Theatre is knowledge.  Each day as I enter the theater, I shed the skin of an English teacher and suddenly I teach history, music, science, art, math, and even PE (push-ups and sit-ups are required if you don’t know your lines!) Lessons of teamwork, selflessness, and cooperation are not just ideas, but a reality. For us to succeed, these must be our guiding principles, and commitment to these ideals is not a request but a requirement. I challenge my students to think about things they've never considered before, to look at the world through the eyes of another, to imagine things they never thought possible. And then work to make them a reality. In the process, not only are they learning, I’m learning, too. This is what excites me about my job.

Theatre is acceptance When you walk into the theatre you will find no two students that are the same.  Here are students that represent different races, religions, socioeconomic groups, sexual orientations, political affiliations; the list goes on and on. Here you will find athletes, artists, musicians, and scholars. You will find those that will go on to pursue doctoral degrees and those whose will complete their education with a high school diploma. None of it matters. Here it doesn't matter who you are or what you've done before, students aren't less because they’re different, they’re appreciated for their individuality. The safety within these walls allows students to look honestly at themselves, to acknowledge not just their strengths but weaknesses as well. In this way they not only accept one another, but learn to accept and appreciate themselves.  This is what gives me hope for the future.

Most importantly, theatre is family. I have my children, two beautiful girls, and “my kids,” more than one hundred creative, inspired, caring young people who will, I have no doubt, change the world. This family we create isn't perfect, no family is, but we love and support one another. What is unique to these relationships as opposed to most other student-teacher relationships is that they last far beyond graduation. Fifteen years after graduating from high school, I myself maintain a strong relationship with my teacher and director, who I am honored to now call my colleague and friend. I have had the privilege of watching my former students walk down the aisle, I have held their babies, and have stood in the audience and tearfully cheered with pride as they achieve their dreams.  This is without a doubt the greatest reward of my job. This brings me joy.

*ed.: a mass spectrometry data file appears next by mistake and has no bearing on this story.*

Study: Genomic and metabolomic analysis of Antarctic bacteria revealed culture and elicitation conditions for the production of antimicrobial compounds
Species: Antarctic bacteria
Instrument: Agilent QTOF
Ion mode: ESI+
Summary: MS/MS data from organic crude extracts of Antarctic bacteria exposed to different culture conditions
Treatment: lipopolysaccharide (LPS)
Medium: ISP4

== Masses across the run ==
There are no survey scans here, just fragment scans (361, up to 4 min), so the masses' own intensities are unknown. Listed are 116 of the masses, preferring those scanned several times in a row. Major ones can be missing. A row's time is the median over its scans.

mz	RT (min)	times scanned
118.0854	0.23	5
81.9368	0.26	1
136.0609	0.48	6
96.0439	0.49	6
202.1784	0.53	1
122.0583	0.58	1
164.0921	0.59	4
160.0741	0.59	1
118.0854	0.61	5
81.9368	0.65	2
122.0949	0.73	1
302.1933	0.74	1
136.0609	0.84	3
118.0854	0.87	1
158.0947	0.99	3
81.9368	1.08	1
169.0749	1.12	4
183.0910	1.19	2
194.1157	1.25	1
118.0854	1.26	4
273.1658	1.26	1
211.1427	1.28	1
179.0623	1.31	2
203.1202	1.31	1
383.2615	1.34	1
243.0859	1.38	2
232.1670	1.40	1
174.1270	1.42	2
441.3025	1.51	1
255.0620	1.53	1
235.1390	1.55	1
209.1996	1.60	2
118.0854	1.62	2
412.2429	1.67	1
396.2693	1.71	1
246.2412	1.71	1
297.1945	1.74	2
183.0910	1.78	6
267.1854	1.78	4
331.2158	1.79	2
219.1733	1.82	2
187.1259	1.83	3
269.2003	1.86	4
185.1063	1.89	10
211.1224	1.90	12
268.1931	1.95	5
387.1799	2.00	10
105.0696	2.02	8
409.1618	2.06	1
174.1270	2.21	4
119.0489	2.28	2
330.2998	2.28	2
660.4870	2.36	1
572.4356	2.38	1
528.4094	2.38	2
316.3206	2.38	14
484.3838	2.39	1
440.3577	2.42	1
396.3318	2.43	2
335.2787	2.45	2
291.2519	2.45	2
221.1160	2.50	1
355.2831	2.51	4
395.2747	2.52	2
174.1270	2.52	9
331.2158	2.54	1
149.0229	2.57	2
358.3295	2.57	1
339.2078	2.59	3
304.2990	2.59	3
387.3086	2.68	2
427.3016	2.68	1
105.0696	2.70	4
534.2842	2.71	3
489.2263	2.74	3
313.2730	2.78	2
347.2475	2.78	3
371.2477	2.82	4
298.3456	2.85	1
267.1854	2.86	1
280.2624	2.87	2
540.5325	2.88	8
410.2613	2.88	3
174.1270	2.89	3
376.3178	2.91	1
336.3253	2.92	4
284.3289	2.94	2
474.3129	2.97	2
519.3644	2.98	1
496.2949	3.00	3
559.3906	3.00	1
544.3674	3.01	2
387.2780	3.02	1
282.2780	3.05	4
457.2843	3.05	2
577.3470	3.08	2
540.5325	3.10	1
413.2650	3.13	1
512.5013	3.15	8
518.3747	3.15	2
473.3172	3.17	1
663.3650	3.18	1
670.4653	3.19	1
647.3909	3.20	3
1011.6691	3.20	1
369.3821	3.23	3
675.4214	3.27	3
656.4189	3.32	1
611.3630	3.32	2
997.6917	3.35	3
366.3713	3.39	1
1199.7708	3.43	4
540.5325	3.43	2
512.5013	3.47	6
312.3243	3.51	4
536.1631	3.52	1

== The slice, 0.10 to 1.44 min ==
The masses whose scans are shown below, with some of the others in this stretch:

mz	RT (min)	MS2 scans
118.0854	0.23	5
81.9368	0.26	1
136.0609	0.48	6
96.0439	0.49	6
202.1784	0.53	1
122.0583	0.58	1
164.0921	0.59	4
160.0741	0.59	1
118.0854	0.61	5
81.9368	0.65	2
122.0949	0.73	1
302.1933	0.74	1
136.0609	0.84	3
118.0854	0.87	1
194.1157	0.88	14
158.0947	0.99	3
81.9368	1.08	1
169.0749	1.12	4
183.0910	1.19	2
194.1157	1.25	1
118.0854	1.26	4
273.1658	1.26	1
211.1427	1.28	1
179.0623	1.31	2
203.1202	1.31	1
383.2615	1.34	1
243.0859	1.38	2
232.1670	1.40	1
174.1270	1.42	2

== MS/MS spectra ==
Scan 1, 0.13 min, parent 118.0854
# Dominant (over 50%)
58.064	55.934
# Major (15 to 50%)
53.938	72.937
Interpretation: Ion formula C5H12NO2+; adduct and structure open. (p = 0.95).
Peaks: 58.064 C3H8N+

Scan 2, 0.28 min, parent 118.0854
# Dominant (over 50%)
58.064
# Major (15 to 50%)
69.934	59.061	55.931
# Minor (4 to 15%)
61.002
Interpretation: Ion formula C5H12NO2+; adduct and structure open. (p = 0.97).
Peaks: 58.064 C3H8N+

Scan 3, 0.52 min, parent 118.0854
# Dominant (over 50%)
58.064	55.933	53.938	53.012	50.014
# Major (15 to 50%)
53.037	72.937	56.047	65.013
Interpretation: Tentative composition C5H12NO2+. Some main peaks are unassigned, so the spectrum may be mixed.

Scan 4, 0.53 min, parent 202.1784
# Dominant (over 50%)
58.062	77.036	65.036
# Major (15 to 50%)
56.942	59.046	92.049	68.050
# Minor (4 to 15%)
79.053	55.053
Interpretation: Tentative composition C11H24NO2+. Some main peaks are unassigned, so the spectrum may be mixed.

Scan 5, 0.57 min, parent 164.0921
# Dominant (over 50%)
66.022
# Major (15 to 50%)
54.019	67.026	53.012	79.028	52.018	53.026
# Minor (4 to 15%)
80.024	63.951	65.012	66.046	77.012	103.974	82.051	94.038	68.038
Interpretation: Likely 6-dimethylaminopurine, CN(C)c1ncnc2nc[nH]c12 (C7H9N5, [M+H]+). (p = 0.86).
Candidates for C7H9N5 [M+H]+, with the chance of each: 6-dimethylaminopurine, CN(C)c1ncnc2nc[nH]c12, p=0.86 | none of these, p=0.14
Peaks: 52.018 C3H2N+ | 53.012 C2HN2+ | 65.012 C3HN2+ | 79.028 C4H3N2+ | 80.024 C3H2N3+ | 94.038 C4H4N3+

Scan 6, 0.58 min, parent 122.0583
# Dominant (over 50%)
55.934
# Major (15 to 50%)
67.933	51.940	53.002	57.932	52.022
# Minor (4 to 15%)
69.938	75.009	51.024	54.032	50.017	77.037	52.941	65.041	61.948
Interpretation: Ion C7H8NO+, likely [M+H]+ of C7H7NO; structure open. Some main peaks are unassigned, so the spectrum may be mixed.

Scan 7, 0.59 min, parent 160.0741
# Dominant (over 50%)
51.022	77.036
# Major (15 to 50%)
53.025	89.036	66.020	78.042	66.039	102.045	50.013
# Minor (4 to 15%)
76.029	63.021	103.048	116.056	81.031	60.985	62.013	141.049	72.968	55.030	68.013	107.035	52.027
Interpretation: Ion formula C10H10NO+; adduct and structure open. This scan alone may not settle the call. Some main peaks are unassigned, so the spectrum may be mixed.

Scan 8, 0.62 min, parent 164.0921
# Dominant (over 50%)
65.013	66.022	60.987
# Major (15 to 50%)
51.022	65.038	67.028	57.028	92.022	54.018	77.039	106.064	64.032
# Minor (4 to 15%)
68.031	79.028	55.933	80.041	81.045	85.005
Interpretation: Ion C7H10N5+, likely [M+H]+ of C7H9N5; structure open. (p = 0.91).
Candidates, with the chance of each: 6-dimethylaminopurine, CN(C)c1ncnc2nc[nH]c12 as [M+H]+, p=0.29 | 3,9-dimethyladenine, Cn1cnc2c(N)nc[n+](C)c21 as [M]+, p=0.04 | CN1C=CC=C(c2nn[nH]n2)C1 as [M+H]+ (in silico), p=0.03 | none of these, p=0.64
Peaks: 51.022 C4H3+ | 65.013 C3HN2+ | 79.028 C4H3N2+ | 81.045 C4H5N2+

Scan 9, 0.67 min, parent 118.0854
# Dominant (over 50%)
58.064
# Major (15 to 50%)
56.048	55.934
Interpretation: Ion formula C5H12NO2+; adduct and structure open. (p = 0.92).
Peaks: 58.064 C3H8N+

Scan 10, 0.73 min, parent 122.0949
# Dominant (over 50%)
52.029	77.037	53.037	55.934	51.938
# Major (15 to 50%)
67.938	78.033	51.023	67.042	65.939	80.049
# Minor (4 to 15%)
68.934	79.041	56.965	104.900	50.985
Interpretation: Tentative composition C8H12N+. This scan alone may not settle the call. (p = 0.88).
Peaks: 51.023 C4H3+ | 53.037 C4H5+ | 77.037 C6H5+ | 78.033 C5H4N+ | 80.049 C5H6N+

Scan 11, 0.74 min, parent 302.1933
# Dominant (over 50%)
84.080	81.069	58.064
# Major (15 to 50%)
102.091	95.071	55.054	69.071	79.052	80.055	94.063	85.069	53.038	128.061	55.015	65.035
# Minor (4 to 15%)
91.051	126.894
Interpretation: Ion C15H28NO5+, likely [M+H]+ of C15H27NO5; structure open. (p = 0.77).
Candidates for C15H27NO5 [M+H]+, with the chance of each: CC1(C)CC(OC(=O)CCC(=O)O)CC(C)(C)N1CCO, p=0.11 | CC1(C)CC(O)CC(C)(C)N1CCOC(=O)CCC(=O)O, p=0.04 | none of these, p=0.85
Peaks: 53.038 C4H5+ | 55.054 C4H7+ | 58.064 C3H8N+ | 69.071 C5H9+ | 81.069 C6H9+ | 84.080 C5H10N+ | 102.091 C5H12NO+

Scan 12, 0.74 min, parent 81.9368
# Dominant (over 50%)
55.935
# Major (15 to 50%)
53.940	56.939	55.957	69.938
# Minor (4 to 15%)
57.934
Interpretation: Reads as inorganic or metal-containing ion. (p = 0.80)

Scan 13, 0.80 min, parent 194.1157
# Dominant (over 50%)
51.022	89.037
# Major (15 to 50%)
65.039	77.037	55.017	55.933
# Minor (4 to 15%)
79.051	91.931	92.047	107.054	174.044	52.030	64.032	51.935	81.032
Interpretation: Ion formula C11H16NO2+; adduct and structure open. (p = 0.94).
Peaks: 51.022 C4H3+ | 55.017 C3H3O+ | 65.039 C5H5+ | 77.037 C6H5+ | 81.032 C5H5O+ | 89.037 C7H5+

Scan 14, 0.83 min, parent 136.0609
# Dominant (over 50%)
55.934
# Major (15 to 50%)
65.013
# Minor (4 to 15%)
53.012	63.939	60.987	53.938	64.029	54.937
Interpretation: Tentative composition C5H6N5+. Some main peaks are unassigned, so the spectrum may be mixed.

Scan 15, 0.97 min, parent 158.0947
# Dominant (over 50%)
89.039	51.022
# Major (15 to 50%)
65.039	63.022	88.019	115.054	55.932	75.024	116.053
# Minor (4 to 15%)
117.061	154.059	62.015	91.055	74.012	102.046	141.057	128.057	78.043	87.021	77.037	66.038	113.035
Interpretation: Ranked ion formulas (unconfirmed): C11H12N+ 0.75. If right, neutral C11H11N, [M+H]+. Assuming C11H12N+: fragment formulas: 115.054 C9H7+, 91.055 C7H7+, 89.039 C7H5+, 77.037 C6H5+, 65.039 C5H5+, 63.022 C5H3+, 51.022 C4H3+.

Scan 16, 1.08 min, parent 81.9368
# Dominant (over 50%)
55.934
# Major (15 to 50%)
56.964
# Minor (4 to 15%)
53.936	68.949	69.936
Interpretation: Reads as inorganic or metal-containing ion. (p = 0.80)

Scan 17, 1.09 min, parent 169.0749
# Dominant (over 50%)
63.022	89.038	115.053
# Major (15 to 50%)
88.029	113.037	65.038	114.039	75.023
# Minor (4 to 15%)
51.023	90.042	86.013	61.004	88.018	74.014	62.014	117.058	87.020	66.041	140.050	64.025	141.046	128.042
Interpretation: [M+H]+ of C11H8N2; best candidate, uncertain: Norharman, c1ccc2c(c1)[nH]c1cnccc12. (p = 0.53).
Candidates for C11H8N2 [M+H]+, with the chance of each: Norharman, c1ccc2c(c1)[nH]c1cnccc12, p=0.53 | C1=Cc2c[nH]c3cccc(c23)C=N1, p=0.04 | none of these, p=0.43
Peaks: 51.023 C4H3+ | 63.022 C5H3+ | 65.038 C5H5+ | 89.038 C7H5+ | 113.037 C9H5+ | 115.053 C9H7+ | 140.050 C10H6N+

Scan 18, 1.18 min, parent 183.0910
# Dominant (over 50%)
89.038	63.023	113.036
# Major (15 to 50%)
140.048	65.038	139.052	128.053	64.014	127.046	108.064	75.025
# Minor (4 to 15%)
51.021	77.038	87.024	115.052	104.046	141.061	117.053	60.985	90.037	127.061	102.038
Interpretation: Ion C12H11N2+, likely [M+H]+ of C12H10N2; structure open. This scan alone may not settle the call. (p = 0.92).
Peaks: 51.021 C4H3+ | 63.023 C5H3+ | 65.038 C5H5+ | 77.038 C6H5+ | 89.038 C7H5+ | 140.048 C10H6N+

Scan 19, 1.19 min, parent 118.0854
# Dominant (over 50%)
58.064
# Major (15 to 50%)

As I look at these truths, these things that ignite my passion, I realize that these are not and should not be specific to the theatre or any other place that connects you with your passion (the football field or basketball court, the science lab, or photography studio). These are the things that exist within our classrooms each day. We as educators want our classrooms to be a magical place, not Disney World, but a place where anything is possible. A space where students learn not only the rudimentary facts of our subject areas, but push themselves to look at how things fit into the bigger picture.  We want students to ask questions and challenge their thinking, to feel accepted for who they are and pushed to be more today than they were yesterday. We want them to work cooperatively and think outside of the box, to feel empathy for others and learn to put others before themselves. We want to help them find their own passion.

For us to do this, we, as teachers must all rediscover our own passions and allow them to be a guiding force in our classrooms, creating for our students a place where they can discover their own. As this year comes to an end, I look to the possibilities that lie ahead, and I challenge myself to create a classroom environment where all of this is possible.  And while I’ll always look forward to 3:10, this process of self-reflection and introspection has shown me that, like Dorothy in the Wizard of Oz, “if I should ever go looking for my heart’s desire again, I won’t look any further,” than my classroom walls.